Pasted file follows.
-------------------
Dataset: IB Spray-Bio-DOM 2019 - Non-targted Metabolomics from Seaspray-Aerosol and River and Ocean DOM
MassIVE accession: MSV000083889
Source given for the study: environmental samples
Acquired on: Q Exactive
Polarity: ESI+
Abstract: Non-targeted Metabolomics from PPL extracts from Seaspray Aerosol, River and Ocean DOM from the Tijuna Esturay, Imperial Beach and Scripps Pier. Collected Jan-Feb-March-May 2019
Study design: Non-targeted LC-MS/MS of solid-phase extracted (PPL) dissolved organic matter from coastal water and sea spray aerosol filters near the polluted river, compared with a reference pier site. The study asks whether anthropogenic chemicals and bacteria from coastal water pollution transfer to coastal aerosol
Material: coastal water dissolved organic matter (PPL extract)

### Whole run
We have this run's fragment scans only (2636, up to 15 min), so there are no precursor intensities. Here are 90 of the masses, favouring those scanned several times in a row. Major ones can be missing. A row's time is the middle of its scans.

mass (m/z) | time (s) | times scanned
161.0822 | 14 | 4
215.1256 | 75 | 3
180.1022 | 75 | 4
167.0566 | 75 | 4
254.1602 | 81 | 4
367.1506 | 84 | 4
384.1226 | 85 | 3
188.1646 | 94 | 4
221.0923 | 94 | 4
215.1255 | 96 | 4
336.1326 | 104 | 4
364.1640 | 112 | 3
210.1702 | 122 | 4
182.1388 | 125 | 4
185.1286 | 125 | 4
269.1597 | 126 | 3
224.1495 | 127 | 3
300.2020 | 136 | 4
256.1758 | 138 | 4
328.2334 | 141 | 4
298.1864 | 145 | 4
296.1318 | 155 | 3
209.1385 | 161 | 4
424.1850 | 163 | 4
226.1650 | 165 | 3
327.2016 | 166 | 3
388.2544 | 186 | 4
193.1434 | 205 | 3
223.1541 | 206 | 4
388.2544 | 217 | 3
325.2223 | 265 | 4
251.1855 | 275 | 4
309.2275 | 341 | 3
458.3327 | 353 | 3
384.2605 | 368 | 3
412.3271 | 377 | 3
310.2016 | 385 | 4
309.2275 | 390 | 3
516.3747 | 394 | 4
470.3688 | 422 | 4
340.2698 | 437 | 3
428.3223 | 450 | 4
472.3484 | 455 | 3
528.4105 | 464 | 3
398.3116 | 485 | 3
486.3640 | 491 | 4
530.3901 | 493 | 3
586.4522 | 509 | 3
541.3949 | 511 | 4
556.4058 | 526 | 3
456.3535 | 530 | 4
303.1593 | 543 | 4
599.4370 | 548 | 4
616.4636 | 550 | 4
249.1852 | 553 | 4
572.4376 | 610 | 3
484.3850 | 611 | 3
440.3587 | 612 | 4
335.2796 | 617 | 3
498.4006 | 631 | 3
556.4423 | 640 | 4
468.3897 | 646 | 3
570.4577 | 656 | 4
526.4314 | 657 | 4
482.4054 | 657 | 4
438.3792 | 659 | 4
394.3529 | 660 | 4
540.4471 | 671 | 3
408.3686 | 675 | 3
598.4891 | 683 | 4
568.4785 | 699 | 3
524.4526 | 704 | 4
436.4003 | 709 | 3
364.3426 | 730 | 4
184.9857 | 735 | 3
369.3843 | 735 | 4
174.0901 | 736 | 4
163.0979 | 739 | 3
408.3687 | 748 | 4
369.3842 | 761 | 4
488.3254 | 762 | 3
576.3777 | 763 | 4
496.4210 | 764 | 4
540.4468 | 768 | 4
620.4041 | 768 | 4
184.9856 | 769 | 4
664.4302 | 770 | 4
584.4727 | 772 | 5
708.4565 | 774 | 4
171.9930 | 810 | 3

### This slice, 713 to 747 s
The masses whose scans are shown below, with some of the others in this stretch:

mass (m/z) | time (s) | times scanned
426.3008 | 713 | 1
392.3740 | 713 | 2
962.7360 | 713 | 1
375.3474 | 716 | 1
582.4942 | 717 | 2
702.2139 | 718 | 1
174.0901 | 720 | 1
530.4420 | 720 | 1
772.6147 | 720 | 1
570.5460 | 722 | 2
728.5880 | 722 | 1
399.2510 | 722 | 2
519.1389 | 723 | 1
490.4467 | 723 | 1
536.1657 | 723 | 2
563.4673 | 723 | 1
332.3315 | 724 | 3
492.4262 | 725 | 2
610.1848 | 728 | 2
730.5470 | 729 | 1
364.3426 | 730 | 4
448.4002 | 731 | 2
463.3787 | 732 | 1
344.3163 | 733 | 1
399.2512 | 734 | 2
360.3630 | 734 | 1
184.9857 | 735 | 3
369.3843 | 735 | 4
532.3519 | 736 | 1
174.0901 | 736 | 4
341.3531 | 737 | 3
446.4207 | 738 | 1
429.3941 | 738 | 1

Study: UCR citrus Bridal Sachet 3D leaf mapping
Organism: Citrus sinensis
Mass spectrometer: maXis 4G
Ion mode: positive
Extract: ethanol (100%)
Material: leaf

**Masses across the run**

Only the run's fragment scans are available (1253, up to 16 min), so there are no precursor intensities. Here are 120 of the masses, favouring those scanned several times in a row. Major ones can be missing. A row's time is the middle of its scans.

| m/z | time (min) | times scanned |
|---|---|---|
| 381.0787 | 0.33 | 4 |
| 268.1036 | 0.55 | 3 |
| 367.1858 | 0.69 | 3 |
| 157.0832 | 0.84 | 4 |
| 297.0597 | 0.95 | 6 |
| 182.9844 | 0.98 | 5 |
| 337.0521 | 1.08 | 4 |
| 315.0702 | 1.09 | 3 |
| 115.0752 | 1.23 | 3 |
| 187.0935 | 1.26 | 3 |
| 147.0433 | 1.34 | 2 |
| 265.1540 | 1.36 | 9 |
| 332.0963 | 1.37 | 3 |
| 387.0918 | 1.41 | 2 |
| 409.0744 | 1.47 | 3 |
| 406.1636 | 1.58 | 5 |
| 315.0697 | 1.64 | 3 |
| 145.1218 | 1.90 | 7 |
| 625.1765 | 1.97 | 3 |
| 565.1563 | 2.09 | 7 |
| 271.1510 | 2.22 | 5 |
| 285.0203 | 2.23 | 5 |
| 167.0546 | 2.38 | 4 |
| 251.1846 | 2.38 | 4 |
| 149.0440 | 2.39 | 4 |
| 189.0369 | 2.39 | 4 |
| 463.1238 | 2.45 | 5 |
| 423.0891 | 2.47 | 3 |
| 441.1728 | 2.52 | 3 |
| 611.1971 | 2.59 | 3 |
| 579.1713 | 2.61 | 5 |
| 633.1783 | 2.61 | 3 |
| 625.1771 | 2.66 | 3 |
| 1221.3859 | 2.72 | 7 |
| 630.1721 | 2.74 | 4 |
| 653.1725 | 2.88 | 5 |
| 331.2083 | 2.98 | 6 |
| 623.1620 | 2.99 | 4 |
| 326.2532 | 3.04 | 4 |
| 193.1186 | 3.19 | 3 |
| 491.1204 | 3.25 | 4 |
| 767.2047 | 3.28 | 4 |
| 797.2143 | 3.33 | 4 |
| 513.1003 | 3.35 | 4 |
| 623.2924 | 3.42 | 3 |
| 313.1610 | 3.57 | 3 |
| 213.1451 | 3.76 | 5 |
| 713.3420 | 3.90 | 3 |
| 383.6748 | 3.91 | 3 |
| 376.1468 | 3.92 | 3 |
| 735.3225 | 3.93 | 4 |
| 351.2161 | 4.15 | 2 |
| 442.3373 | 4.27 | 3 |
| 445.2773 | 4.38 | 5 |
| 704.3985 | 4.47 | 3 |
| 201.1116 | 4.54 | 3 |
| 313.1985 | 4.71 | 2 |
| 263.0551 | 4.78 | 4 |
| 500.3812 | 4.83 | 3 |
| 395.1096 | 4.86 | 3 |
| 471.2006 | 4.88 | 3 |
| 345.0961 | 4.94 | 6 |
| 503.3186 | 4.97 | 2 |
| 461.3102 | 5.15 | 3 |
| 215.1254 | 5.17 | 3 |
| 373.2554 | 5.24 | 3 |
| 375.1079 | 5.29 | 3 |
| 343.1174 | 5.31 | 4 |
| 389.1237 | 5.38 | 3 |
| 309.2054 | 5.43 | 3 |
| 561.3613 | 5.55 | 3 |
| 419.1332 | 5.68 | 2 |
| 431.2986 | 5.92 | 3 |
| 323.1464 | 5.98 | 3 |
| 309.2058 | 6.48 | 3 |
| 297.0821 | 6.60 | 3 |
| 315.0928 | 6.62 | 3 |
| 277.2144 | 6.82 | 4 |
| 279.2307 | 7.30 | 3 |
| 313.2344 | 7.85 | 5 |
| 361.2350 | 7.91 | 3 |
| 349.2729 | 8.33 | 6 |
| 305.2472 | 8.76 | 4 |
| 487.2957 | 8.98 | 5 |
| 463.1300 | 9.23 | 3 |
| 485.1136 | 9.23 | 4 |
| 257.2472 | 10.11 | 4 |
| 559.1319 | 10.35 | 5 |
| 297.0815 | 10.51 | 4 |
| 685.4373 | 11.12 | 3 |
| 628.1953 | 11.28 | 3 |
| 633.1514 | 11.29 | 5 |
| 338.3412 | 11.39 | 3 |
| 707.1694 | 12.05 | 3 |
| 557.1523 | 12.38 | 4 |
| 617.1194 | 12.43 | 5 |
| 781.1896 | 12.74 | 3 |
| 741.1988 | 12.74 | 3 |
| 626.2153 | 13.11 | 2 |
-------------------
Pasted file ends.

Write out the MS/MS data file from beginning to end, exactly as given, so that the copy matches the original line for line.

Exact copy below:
Dataset: IB Spray-Bio-DOM 2019 - Non-targted Metabolomics from Seaspray-Aerosol and River and Ocean DOM
MassIVE accession: MSV000083889
Source given for the study: environmental samples
Acquired on: Q Exactive
Polarity: ESI+
Abstract: Non-targeted Metabolomics from PPL extracts from Seaspray Aerosol, River and Ocean DOM from the Tijuna Esturay, Imperial Beach and Scripps Pier. Collected Jan-Feb-March-May 2019
Study design: Non-targeted LC-MS/MS of solid-phase extracted (PPL) dissolved organic matter from coastal water and sea spray aerosol filters near the polluted river, compared with a reference pier site. The study asks whether anthropogenic chemicals and bacteria from coastal water pollution transfer to coastal aerosol
Material: coastal water dissolved organic matter (PPL extract)

### Whole run
We have this run's fragment scans only (2636, up to 15 min), so there are no precursor intensities. Here are 90 of the masses, favouring those scanned several times in a row. Major ones can be missing. A row's time is the middle of its scans.

mass (m/z) | time (s) | times scanned
161.0822 | 14 | 4
215.1256 | 75 | 3
180.1022 | 75 | 4
167.0566 | 75 | 4
254.1602 | 81 | 4
367.1506 | 84 | 4
384.1226 | 85 | 3
188.1646 | 94 | 4
221.0923 | 94 | 4
215.1255 | 96 | 4
336.1326 | 104 | 4
364.1640 | 112 | 3
210.1702 | 122 | 4
182.1388 | 125 | 4
185.1286 | 125 | 4
269.1597 | 126 | 3
224.1495 | 127 | 3
300.2020 | 136 | 4
256.1758 | 138 | 4
328.2334 | 141 | 4
298.1864 | 145 | 4
296.1318 | 155 | 3
209.1385 | 161 | 4
424.1850 | 163 | 4
226.1650 | 165 | 3
327.2016 | 166 | 3
388.2544 | 186 | 4
193.1434 | 205 | 3
223.1541 | 206 | 4
388.2544 | 217 | 3
325.2223 | 265 | 4
251.1855 | 275 | 4
309.2275 | 341 | 3
458.3327 | 353 | 3
384.2605 | 368 | 3
412.3271 | 377 | 3
310.2016 | 385 | 4
309.2275 | 390 | 3
516.3747 | 394 | 4
470.3688 | 422 | 4
340.2698 | 437 | 3
428.3223 | 450 | 4
472.3484 | 455 | 3
528.4105 | 464 | 3
398.3116 | 485 | 3
486.3640 | 491 | 4
530.3901 | 493 | 3
586.4522 | 509 | 3
541.3949 | 511 | 4
556.4058 | 526 | 3
456.3535 | 530 | 4
303.1593 | 543 | 4
599.4370 | 548 | 4
616.4636 | 550 | 4
249.1852 | 553 | 4
572.4376 | 610 | 3
484.3850 | 611 | 3
440.3587 | 612 | 4
335.2796 | 617 | 3
498.4006 | 631 | 3
556.4423 | 640 | 4
468.3897 | 646 | 3
570.4577 | 656 | 4
526.4314 | 657 | 4
482.4054 | 657 | 4
438.3792 | 659 | 4
394.3529 | 660 | 4
540.4471 | 671 | 3
408.3686 | 675 | 3
598.4891 | 683 | 4
568.4785 | 699 | 3
524.4526 | 704 | 4
436.4003 | 709 | 3
364.3426 | 730 | 4
184.9857 | 735 | 3
369.3843 | 735 | 4
174.0901 | 736 | 4
163.0979 | 739 | 3
408.3687 | 748 | 4
369.3842 | 761 | 4
488.3254 | 762 | 3
576.3777 | 763 | 4
496.4210 | 764 | 4
540.4468 | 768 | 4
620.4041 | 768 | 4
184.9856 | 769 | 4
664.4302 | 770 | 4
584.4727 | 772 | 5
708.4565 | 774 | 4
171.9930 | 810 | 3

### This slice, 713 to 747 s
The masses whose scans are shown below, with some of the others in this stretch:

mass (m/z) | time (s) | times scanned
426.3008 | 713 | 1
392.3740 | 713 | 2
962.7360 | 713 | 1
375.3474 | 716 | 1
582.4942 | 717 | 2
702.2139 | 718 | 1
174.0901 | 720 | 1
530.4420 | 720 | 1
772.6147 | 720 | 1
570.5460 | 722 | 2
728.5880 | 722 | 1
399.2510 | 722 | 2
519.1389 | 723 | 1
490.4467 | 723 | 1
536.1657 | 723 | 2
563.4673 | 723 | 1
332.3315 | 724 | 3
492.4262 | 725 | 2
610.1848 | 728 | 2
730.5470 | 729 | 1
364.3426 | 730 | 4
448.4002 | 731 | 2
463.3787 | 732 | 1
344.3163 | 733 | 1
399.2512 | 734 | 2
360.3630 | 734 | 1
184.9857 | 735 | 3
369.3843 | 735 | 4
532.3519 | 736 | 1
174.0901 | 736 | 4
341.3531 | 737 | 3
446.4207 | 738 | 1
429.3941 | 738 | 1

Study: UCR citrus Bridal Sachet 3D leaf mapping
Organism: Citrus sinensis
Mass spectrometer: maXis 4G
Ion mode: positive
Extract: ethanol (100%)
Material: leaf

**Masses across the run**

Only the run's fragment scans are available (1253, up to 16 min), so there are no precursor intensities. Here are 120 of the masses, favouring those scanned several times in a row. Major ones can be missing. A row's time is the middle of its scans.

| m/z | time (min) | times scanned |
|---|---|---|
| 381.0787 | 0.33 | 4 |
| 268.1036 | 0.55 | 3 |
| 367.1858 | 0.69 | 3 |
| 157.0832 | 0.84 | 4 |
| 297.0597 | 0.95 | 6 |
| 182.9844 | 0.98 | 5 |
| 337.0521 | 1.08 | 4 |
| 315.0702 | 1.09 | 3 |
| 115.0752 | 1.23 | 3 |
| 187.0935 | 1.26 | 3 |
| 147.0433 | 1.34 | 2 |
| 265.1540 | 1.36 | 9 |
| 332.0963 | 1.37 | 3 |
| 387.0918 | 1.41 | 2 |
| 409.0744 | 1.47 | 3 |
| 406.1636 | 1.58 | 5 |
| 315.0697 | 1.64 | 3 |
| 145.1218 | 1.90 | 7 |
| 625.1765 | 1.97 | 3 |
| 565.1563 | 2.09 | 7 |
| 271.1510 | 2.22 | 5 |
| 285.0203 | 2.23 | 5 |
| 167.0546 | 2.38 | 4 |
| 251.1846 | 2.38 | 4 |
| 149.0440 | 2.39 | 4 |
| 189.0369 | 2.39 | 4 |
| 463.1238 | 2.45 | 5 |
| 423.0891 | 2.47 | 3 |
| 441.1728 | 2.52 | 3 |
| 611.1971 | 2.59 | 3 |
| 579.1713 | 2.61 | 5 |
| 633.1783 | 2.61 | 3 |
| 625.1771 | 2.66 | 3 |
| 1221.3859 | 2.72 | 7 |
| 630.1721 | 2.74 | 4 |
| 653.1725 | 2.88 | 5 |
| 331.2083 | 2.98 | 6 |
| 623.1620 | 2.99 | 4 |
| 326.2532 | 3.04 | 4 |
| 193.1186 | 3.19 | 3 |
| 491.1204 | 3.25 | 4 |
| 767.2047 | 3.28 | 4 |
| 797.2143 | 3.33 | 4 |
| 513.1003 | 3.35 | 4 |
| 623.2924 | 3.42 | 3 |
| 313.1610 | 3.57 | 3 |
| 213.1451 | 3.76 | 5 |
| 713.3420 | 3.90 | 3 |
| 383.6748 | 3.91 | 3 |
| 376.1468 | 3.92 | 3 |
| 735.3225 | 3.93 | 4 |
| 351.2161 | 4.15 | 2 |
| 442.3373 | 4.27 | 3 |
| 445.2773 | 4.38 | 5 |
| 704.3985 | 4.47 | 3 |
| 201.1116 | 4.54 | 3 |
| 313.1985 | 4.71 | 2 |
| 263.0551 | 4.78 | 4 |
| 500.3812 | 4.83 | 3 |
| 395.1096 | 4.86 | 3 |
| 471.2006 | 4.88 | 3 |
| 345.0961 | 4.94 | 6 |
| 503.3186 | 4.97 | 2 |
| 461.3102 | 5.15 | 3 |
| 215.1254 | 5.17 | 3 |
| 373.2554 | 5.24 | 3 |
| 375.1079 | 5.29 | 3 |
| 343.1174 | 5.31 | 4 |
| 389.1237 | 5.38 | 3 |
| 309.2054 | 5.43 | 3 |
| 561.3613 | 5.55 | 3 |
| 419.1332 | 5.68 | 2 |
| 431.2986 | 5.92 | 3 |
| 323.1464 | 5.98 | 3 |
| 309.2058 | 6.48 | 3 |
| 297.0821 | 6.60 | 3 |
| 315.0928 | 6.62 | 3 |
| 277.2144 | 6.82 | 4 |
| 279.2307 | 7.30 | 3 |
| 313.2344 | 7.85 | 5 |
| 361.2350 | 7.91 | 3 |
| 349.2729 | 8.33 | 6 |
| 305.2472 | 8.76 | 4 |
| 487.2957 | 8.98 | 5 |
| 463.1300 | 9.23 | 3 |
| 485.1136 | 9.23 | 4 |
| 257.2472 | 10.11 | 4 |
| 559.1319 | 10.35 | 5 |
| 297.0815 | 10.51 | 4 |
| 685.4373 | 11.12 | 3 |
| 628.1953 | 11.28 | 3 |
| 633.1514 | 11.29 | 5 |
| 338.3412 | 11.39 | 3 |
| 707.1694 | 12.05 | 3 |
| 557.1523 | 12.38 | 4 |
| 617.1194 | 12.43 | 5 |
| 781.1896 | 12.74 | 3 |
| 741.1988 | 12.74 | 3 |
| 626.2153 | 13.11 | 2 |